The film was released in Blu-ray and DVD formats on June 10, 2008. Extras on both editions include an audio commentary with director Justin Chadwick, deleted and extended scenes, character profiles, and featurettes. The Blu-ray version includes BD-Live capability and an additional picture-in-picture track with character descriptions, notes on the original story, and passages from the original book.

Critical reception

The film received mixed to positive reviews. Rotten Tomatoes reported that 41% of critics gave the film positive reviews, based on 133 reviews. One such review said the film was "dull" and needed editing.[9] Metacritic reported the film had an average score of 51 out of 100, based on 32 reviews.[10]

Manohla Dargis of the New York Times called the film "more slog than romp" and an "oddly plotted and frantically paced pastiche." She added, "The film is both underwritten and overedited. Many of the scenes seem to have been whittled down to the nub, which at times turns it into a succession of wordless gestures and poses. Given the generally risible dialogue, this isn’t a bad thing."[11]

Mick LaSalle of the San Francisco Chronicle said, "This in an enjoyable movie with an entertaining angle on a hard-to-resist period of history ... Portman's performance, which shows a range and depth unlike anything she's done before, is the No. 1 element that tips The Other Boleyn Girl in the direction of a recommendation ... [She] won't get the credit she deserves for this, simply because the movie isn't substantial enough to warrant proper attention."[12]

Peter Travers of Rolling Stone stated, "The film moves in frustrating herks and jerks. What works is the combustible teaming of Natalie Portman and Scarlett Johansson, who give the Boleyn hotties a tough core of intelligence and wit, swinging the film's sixteenth-century protofeminist issues handily into this one."[13]

Peter Bradshaw of The Guardian awarded the film three out of five stars, describing it as a "flashy, silly, undeniably entertaining Tudor romp" and adding, "It is absurd yet enjoyable, and playing fast and loose with English history is a refreshing alternative to slow and tight solemnity; the effect is genial, even mildly subversive ... It is ridiculous, but imagined with humour and gusto: a very diverting gallop through the heritage landscape."[14]

Sukhdev Sandhu of The Telegraph said, "This is a film for people who prefer their costume dramas to gallop along at a merry old pace rather than get bogged down in historical detail ... Mining relatively familiar material here, and dramatising highly dubious scenarios, [Peter Morgan] is unable to make the set-pieces seem revelatory or tart ... In the end, The Other Boleyn Girl is more anodyne than it has any right to be. It can't decide whether to be serious or comic. It promises an erotic charge that it never carries off, inducing dismissive laughs from the audience for its soft-focus love scenes soundtracked by swooning violins. It is tasteful, but unappetising."[15]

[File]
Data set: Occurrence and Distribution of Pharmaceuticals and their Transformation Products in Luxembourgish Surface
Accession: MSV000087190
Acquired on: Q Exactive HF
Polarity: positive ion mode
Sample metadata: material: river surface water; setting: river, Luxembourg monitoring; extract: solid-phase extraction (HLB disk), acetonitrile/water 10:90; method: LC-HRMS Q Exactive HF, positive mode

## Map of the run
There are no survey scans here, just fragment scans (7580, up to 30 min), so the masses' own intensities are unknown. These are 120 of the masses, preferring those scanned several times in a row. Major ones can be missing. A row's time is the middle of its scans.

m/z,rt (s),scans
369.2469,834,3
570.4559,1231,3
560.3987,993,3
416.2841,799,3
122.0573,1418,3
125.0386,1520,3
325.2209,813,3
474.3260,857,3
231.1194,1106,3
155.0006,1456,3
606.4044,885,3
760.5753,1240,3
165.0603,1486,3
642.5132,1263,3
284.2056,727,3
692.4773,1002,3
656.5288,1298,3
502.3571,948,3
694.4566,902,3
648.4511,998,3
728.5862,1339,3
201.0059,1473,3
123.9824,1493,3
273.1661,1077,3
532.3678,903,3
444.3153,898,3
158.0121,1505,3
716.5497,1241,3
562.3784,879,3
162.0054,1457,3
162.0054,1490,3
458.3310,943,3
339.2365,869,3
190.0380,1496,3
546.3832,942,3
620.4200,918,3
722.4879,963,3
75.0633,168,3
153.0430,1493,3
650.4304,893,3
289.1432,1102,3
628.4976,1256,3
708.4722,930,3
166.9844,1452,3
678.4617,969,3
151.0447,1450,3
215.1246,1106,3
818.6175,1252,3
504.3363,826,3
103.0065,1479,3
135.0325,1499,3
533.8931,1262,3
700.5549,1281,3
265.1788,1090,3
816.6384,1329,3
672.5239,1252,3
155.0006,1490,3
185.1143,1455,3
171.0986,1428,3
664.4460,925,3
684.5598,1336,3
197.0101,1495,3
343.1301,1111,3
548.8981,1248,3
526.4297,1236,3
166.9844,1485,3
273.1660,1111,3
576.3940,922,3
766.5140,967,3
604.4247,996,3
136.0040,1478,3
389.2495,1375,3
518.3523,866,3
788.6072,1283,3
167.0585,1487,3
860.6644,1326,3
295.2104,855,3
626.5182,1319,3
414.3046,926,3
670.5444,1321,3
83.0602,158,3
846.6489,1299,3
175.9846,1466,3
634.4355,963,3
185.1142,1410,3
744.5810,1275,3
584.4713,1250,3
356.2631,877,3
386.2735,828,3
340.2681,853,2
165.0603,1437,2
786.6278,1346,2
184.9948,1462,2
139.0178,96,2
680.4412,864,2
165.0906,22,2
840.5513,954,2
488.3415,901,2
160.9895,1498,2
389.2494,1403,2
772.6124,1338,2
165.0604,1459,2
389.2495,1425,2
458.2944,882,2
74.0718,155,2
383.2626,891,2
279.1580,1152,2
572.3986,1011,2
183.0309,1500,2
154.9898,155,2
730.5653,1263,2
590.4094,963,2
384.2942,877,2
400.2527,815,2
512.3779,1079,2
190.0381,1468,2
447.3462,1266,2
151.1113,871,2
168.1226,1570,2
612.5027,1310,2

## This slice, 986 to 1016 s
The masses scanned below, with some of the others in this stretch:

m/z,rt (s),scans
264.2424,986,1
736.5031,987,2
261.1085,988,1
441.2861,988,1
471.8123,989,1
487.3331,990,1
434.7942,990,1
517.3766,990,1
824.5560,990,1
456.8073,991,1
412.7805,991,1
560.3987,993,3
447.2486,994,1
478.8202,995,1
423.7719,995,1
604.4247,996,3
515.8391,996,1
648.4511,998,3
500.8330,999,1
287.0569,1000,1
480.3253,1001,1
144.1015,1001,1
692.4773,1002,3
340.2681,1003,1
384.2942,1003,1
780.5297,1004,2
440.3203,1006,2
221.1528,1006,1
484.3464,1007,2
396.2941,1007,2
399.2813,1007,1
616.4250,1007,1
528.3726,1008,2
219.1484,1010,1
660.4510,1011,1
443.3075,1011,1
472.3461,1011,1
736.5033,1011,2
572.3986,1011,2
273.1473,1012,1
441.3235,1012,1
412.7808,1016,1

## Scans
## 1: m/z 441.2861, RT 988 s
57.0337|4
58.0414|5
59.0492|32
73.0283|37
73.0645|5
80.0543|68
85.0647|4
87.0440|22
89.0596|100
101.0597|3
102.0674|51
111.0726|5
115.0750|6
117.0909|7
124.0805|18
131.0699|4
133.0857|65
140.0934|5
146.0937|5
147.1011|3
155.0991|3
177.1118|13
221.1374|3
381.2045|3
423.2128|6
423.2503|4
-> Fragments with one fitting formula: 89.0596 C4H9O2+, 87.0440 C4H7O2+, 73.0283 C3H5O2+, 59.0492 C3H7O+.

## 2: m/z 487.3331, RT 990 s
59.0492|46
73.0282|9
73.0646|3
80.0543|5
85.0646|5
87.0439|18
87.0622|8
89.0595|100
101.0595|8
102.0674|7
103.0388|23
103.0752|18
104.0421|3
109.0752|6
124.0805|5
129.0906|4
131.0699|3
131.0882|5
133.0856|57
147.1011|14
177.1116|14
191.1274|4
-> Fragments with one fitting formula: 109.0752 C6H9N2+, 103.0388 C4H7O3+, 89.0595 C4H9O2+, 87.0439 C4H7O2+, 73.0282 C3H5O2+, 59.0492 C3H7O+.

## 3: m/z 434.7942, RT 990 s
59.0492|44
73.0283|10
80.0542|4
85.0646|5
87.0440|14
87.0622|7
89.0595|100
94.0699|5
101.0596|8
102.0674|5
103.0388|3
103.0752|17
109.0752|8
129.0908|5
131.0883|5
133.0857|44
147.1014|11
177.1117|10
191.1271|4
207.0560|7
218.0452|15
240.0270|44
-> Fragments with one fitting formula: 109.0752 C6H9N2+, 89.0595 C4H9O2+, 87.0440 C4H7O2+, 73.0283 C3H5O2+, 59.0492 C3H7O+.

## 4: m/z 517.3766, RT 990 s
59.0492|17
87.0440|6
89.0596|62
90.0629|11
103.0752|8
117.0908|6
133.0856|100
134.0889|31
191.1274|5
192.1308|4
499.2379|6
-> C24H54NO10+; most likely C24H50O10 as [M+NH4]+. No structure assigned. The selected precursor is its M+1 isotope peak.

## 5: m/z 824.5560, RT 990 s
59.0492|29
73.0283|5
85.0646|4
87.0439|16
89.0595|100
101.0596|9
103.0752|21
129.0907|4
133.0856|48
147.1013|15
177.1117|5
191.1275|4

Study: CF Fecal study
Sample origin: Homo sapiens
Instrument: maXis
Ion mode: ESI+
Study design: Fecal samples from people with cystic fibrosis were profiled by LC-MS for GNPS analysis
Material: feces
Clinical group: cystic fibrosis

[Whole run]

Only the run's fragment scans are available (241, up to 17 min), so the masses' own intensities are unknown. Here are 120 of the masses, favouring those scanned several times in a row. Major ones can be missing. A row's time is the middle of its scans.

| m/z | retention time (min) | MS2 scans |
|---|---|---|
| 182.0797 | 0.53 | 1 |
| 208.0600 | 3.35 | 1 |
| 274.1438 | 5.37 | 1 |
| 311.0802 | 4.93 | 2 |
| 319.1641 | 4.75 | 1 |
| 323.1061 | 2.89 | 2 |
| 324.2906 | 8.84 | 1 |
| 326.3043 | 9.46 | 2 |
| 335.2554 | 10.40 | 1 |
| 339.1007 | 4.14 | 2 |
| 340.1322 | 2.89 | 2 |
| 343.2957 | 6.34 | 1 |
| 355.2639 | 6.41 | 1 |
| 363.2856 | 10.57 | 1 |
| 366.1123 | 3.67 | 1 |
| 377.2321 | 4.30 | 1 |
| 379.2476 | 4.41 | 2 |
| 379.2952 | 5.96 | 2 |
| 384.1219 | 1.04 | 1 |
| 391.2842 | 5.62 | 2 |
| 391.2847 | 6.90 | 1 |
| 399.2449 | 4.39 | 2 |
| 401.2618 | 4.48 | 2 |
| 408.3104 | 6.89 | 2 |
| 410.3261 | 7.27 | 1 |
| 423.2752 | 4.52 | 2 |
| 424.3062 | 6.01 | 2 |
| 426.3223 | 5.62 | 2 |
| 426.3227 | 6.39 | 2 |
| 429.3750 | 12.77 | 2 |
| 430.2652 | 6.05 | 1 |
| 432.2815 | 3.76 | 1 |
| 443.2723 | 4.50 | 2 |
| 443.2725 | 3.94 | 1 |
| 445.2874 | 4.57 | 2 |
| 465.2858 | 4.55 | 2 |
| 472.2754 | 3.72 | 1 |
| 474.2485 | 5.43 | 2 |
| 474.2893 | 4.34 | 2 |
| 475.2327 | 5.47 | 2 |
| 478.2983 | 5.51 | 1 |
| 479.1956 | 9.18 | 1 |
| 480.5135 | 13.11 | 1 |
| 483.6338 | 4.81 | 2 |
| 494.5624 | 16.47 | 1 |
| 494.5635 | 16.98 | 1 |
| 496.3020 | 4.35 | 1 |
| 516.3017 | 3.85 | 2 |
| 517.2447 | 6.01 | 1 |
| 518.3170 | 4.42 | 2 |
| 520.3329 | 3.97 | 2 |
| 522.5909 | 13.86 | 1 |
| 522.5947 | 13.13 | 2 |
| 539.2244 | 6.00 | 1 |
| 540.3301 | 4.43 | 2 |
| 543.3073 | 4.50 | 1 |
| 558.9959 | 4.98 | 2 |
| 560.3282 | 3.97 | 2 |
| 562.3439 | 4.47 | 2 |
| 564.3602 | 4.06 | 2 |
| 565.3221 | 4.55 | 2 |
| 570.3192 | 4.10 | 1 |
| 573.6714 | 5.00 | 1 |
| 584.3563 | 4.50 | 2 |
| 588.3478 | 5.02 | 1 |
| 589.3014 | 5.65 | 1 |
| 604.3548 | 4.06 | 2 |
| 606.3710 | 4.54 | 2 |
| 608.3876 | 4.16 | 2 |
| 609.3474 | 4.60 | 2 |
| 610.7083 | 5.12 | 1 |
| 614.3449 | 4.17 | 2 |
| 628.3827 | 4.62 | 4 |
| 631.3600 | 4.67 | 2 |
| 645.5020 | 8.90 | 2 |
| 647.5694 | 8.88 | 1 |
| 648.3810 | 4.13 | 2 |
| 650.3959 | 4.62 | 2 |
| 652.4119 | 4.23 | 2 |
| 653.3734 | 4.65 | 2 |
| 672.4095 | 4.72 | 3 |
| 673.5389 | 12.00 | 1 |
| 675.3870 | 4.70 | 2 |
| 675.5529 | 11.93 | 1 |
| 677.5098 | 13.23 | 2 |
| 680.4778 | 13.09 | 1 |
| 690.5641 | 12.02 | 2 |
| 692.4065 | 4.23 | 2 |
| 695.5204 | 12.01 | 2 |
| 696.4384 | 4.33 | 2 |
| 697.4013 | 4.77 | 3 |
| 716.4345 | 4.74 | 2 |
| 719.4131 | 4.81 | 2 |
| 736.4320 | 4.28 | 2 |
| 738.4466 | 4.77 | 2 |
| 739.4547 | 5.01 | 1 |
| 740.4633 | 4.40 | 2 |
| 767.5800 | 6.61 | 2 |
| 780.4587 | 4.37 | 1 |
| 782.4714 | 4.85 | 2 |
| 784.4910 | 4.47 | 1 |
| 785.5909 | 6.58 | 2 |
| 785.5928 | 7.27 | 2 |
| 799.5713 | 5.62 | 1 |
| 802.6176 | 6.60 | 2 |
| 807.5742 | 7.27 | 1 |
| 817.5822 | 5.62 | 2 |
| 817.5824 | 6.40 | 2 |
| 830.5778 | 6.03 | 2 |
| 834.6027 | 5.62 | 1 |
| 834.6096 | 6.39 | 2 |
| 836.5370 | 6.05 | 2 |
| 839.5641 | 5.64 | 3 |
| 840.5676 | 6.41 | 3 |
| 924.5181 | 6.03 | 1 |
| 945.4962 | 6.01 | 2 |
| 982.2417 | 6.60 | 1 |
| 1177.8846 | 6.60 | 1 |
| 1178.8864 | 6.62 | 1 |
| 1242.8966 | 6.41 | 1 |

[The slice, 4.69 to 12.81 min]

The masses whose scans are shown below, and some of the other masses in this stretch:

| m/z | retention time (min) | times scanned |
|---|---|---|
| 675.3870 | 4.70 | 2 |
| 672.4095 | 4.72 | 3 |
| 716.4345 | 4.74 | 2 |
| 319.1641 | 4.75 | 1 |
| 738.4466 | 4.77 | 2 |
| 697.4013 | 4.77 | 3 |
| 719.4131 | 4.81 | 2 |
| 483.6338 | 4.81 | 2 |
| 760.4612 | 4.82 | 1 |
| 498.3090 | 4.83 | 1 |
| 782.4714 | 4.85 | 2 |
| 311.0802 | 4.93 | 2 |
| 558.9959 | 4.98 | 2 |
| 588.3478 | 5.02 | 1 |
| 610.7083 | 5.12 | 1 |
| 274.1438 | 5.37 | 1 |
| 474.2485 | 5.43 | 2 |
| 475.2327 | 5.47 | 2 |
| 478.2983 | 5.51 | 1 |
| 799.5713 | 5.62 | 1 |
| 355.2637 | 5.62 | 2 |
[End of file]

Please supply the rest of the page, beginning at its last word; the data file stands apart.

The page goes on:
See also


  1. ^ Mitchell, Wendy (9 March 2007). "A royal welcome". Screen International (Emap Media).
  2. ^ "Natalie Portman The Other Boleyn Girl Interview". Retrieved 06-07-2009. 
  3. ^ Bamigboye, Baz (September 1, 2006). "Scarlett's Royal scandal". Mail Online. Retrieved 2009-05-16. 
  4. ^ Fischer, Paul. "Bana Takes on Kings and Icons". Film Retrieved 06-07-2009. 
  5. ^ "Interview: Eric Bana, The other Boleyn Girl". Get Frank. Retrieved 06-07-2009. 
  6. ^ "Berlinale Archive Annual Archives 2008 Programme". Berlin International Film Festival. Retrieved 06-17-2009. 
  7. ^ Blaney, Martin (January 18, 2008). "Berlinaleadds world premieres including The Other Boleyn Girl". Screen International. Retrieved 06-17-2009. 
  8. ^ a b "The Other Boleyn Girl (2008) - International Box Office Results". Box Office Mojo. Retrieved 2009-05-16. 
  9. ^ "The Other Boleyn Girl (2008)". Rotten Tomatoes. Retrieved 2009-05-16. 
  10. ^ "Other Boleyn Girl, The (2008): Reviews". Metacritic. Retrieved 2009-05-16. 
  11. ^ Dargis, Manohla (February 29, 2008). "Rival Sisters Duke It Out for the Passion of a King". The New York Times. Retrieved 2009-05-16. 
  12. ^ LaSalle, Mick (February 29, 2008). "Review: Sisters face off in 'Other Boleyn Girl'". San Francisco Chronicle. Retrieved 2009-05-16. 
  13. ^ Travers, Peter (March 20, 2008). "Other Boleyn Girl". Rolling Stone. Retrieved 2009-05-16. 
  14. ^ Bradshaw, Peter (March 7, 2008). "The Other Boleyn Girl". Retrieved 2009-05-16. 
  15. ^ Sandhu, Sukhdev (March 7, 2008). "Film reviews: The Other Boleyn Girl and Garage". The Daily Telegraph. Retrieved 2009-05-16. 

External links